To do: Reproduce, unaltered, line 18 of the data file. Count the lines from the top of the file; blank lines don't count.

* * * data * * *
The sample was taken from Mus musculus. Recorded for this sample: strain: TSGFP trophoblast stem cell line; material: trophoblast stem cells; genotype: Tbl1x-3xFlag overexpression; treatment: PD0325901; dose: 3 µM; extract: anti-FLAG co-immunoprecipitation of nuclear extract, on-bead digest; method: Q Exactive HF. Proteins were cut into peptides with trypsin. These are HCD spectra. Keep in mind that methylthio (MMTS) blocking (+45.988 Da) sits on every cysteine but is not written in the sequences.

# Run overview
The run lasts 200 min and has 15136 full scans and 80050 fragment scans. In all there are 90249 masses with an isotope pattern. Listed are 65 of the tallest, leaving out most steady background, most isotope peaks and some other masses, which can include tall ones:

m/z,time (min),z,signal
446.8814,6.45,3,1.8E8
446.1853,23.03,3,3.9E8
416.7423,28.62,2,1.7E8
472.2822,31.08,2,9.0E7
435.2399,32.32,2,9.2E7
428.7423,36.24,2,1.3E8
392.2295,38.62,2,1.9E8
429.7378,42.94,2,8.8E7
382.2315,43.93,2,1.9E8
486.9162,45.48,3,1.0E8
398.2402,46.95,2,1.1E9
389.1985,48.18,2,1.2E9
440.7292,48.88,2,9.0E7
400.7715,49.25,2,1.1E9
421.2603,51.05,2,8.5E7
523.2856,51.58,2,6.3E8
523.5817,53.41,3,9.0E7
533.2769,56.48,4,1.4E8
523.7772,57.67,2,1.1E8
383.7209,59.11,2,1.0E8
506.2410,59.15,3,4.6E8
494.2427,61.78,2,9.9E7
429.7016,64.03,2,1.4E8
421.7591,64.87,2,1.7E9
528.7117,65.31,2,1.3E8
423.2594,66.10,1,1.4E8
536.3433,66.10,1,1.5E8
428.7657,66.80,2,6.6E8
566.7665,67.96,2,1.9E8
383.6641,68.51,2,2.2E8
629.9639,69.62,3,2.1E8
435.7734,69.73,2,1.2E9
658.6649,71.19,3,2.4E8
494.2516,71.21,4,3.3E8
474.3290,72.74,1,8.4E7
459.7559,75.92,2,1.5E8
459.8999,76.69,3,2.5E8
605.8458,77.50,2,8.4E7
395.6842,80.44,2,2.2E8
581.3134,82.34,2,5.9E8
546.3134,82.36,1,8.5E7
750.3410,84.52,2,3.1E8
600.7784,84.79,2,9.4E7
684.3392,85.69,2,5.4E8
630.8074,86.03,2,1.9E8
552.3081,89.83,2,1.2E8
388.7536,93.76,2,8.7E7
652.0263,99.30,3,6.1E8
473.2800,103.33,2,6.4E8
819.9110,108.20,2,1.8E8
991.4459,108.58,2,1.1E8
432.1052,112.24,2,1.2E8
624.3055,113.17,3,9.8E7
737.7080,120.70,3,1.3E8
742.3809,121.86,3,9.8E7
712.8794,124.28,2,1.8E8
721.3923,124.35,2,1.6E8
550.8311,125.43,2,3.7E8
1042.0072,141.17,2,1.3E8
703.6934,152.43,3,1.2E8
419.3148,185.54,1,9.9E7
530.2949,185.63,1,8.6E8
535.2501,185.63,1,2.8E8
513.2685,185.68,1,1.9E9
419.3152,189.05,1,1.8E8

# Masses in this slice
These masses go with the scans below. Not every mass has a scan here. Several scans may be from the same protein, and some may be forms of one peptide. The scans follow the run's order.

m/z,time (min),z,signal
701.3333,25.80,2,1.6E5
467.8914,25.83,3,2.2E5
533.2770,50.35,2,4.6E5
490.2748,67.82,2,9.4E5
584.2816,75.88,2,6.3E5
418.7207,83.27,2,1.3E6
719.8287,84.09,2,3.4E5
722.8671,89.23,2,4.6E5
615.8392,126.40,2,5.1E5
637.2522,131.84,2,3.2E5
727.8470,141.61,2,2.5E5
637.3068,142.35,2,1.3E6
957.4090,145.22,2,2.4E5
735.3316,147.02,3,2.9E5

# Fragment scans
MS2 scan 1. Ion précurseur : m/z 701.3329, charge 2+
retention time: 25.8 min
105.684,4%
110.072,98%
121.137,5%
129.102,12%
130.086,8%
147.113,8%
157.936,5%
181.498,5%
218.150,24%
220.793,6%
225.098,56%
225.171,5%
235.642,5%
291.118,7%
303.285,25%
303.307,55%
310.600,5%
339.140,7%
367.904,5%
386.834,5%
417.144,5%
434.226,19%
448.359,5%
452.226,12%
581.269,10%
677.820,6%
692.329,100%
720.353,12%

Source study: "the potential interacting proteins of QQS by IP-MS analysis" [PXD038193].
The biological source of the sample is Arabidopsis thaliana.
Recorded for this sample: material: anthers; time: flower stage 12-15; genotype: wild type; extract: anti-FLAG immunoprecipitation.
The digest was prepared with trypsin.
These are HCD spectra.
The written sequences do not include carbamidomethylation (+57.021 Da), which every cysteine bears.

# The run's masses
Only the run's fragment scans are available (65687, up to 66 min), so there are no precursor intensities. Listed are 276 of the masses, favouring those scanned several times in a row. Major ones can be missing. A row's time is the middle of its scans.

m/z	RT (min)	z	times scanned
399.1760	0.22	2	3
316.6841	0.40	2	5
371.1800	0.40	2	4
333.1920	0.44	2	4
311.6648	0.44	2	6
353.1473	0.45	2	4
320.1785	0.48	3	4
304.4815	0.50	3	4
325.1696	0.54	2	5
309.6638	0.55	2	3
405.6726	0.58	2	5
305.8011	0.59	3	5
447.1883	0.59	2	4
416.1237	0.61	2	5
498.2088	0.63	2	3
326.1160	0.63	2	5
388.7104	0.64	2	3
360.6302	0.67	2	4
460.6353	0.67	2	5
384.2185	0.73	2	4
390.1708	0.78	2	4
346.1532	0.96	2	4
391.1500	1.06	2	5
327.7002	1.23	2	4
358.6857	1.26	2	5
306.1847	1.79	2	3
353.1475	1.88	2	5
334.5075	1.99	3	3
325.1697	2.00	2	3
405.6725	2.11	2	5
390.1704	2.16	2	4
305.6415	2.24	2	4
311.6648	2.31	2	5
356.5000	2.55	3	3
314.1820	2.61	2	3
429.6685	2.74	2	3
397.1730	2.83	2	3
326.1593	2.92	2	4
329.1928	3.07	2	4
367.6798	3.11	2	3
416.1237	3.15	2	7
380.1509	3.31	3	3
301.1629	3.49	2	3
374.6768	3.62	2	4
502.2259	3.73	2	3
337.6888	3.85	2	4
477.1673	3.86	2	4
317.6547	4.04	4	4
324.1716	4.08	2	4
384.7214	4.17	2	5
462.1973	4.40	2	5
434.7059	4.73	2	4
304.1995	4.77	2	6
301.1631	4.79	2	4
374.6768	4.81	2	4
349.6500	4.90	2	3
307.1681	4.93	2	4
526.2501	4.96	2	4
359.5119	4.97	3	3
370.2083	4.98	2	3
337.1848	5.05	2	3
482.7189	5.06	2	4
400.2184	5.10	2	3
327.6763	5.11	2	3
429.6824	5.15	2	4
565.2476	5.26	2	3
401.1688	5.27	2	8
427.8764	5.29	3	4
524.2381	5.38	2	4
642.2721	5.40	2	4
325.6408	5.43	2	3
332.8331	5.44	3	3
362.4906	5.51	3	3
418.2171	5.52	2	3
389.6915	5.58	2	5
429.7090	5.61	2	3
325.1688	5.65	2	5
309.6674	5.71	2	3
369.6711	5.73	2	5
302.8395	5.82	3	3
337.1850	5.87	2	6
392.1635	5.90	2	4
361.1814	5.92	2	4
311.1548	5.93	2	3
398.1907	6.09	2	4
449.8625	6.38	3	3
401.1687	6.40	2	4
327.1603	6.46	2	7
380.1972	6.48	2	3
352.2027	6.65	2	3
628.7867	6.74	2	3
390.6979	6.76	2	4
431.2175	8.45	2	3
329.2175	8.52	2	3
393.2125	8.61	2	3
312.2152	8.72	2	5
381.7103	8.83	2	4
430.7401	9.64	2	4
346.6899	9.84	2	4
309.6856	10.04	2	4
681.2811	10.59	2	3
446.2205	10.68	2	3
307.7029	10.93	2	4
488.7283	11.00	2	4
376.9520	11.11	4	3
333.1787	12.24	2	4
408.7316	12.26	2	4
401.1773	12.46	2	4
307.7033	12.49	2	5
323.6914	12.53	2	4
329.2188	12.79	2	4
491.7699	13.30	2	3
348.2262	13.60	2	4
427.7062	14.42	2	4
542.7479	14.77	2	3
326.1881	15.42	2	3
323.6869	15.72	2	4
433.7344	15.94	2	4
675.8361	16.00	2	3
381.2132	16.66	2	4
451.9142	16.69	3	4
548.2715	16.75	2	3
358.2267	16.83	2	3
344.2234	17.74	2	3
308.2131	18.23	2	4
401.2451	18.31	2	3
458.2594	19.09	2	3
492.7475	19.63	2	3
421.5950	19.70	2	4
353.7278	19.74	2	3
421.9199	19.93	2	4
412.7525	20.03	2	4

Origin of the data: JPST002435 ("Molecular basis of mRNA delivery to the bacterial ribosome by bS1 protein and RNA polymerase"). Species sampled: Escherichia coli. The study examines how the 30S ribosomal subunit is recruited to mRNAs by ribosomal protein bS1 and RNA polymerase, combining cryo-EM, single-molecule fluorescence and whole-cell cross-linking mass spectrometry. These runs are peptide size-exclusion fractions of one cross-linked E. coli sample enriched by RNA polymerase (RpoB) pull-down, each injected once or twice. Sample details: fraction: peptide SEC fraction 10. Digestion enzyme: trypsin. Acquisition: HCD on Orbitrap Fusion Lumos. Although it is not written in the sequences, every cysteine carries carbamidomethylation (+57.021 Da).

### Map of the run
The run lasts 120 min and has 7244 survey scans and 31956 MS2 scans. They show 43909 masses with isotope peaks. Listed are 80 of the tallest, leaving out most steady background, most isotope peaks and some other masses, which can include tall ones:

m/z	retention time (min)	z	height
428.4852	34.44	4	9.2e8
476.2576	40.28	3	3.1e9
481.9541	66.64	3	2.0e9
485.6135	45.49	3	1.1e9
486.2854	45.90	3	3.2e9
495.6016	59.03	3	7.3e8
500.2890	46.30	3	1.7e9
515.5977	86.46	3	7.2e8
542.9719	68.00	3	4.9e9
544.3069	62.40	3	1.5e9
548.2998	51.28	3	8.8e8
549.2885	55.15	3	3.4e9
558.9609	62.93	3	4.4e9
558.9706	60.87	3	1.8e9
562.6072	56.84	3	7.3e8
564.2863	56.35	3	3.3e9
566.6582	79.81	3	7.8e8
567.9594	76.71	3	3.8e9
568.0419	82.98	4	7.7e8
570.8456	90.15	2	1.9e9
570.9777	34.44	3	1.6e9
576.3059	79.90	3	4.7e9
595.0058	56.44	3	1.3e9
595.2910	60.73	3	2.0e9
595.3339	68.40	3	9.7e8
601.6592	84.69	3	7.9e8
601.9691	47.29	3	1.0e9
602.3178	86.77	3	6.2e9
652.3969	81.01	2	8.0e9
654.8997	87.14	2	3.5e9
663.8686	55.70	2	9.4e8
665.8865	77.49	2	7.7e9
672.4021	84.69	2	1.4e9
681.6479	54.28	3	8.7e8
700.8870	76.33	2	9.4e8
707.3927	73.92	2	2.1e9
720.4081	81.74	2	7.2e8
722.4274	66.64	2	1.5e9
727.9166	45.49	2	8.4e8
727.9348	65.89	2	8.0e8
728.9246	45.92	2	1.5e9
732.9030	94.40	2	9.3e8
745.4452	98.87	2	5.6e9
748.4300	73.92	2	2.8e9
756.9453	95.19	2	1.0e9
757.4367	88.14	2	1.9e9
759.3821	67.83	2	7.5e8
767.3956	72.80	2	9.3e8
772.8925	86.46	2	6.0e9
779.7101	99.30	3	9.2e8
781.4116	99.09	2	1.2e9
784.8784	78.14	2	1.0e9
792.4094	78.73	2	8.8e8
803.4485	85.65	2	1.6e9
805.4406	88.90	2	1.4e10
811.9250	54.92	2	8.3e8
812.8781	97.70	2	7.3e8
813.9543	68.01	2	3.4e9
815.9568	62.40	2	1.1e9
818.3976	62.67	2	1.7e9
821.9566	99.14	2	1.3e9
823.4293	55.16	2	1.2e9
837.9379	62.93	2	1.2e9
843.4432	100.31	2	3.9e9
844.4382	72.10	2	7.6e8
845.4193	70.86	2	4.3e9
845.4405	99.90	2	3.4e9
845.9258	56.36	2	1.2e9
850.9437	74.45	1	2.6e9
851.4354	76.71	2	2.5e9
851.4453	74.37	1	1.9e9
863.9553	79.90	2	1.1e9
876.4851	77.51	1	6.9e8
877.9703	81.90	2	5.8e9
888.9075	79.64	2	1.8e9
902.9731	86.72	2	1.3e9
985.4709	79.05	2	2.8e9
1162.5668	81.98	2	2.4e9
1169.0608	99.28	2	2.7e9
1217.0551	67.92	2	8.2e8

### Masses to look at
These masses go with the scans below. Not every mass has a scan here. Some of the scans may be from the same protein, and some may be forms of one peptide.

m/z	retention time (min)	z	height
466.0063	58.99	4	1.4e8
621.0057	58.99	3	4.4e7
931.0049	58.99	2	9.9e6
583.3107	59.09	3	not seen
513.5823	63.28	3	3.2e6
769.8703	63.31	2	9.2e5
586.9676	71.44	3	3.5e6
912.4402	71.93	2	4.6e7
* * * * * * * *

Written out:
400.7715,49.25,2,1.1E9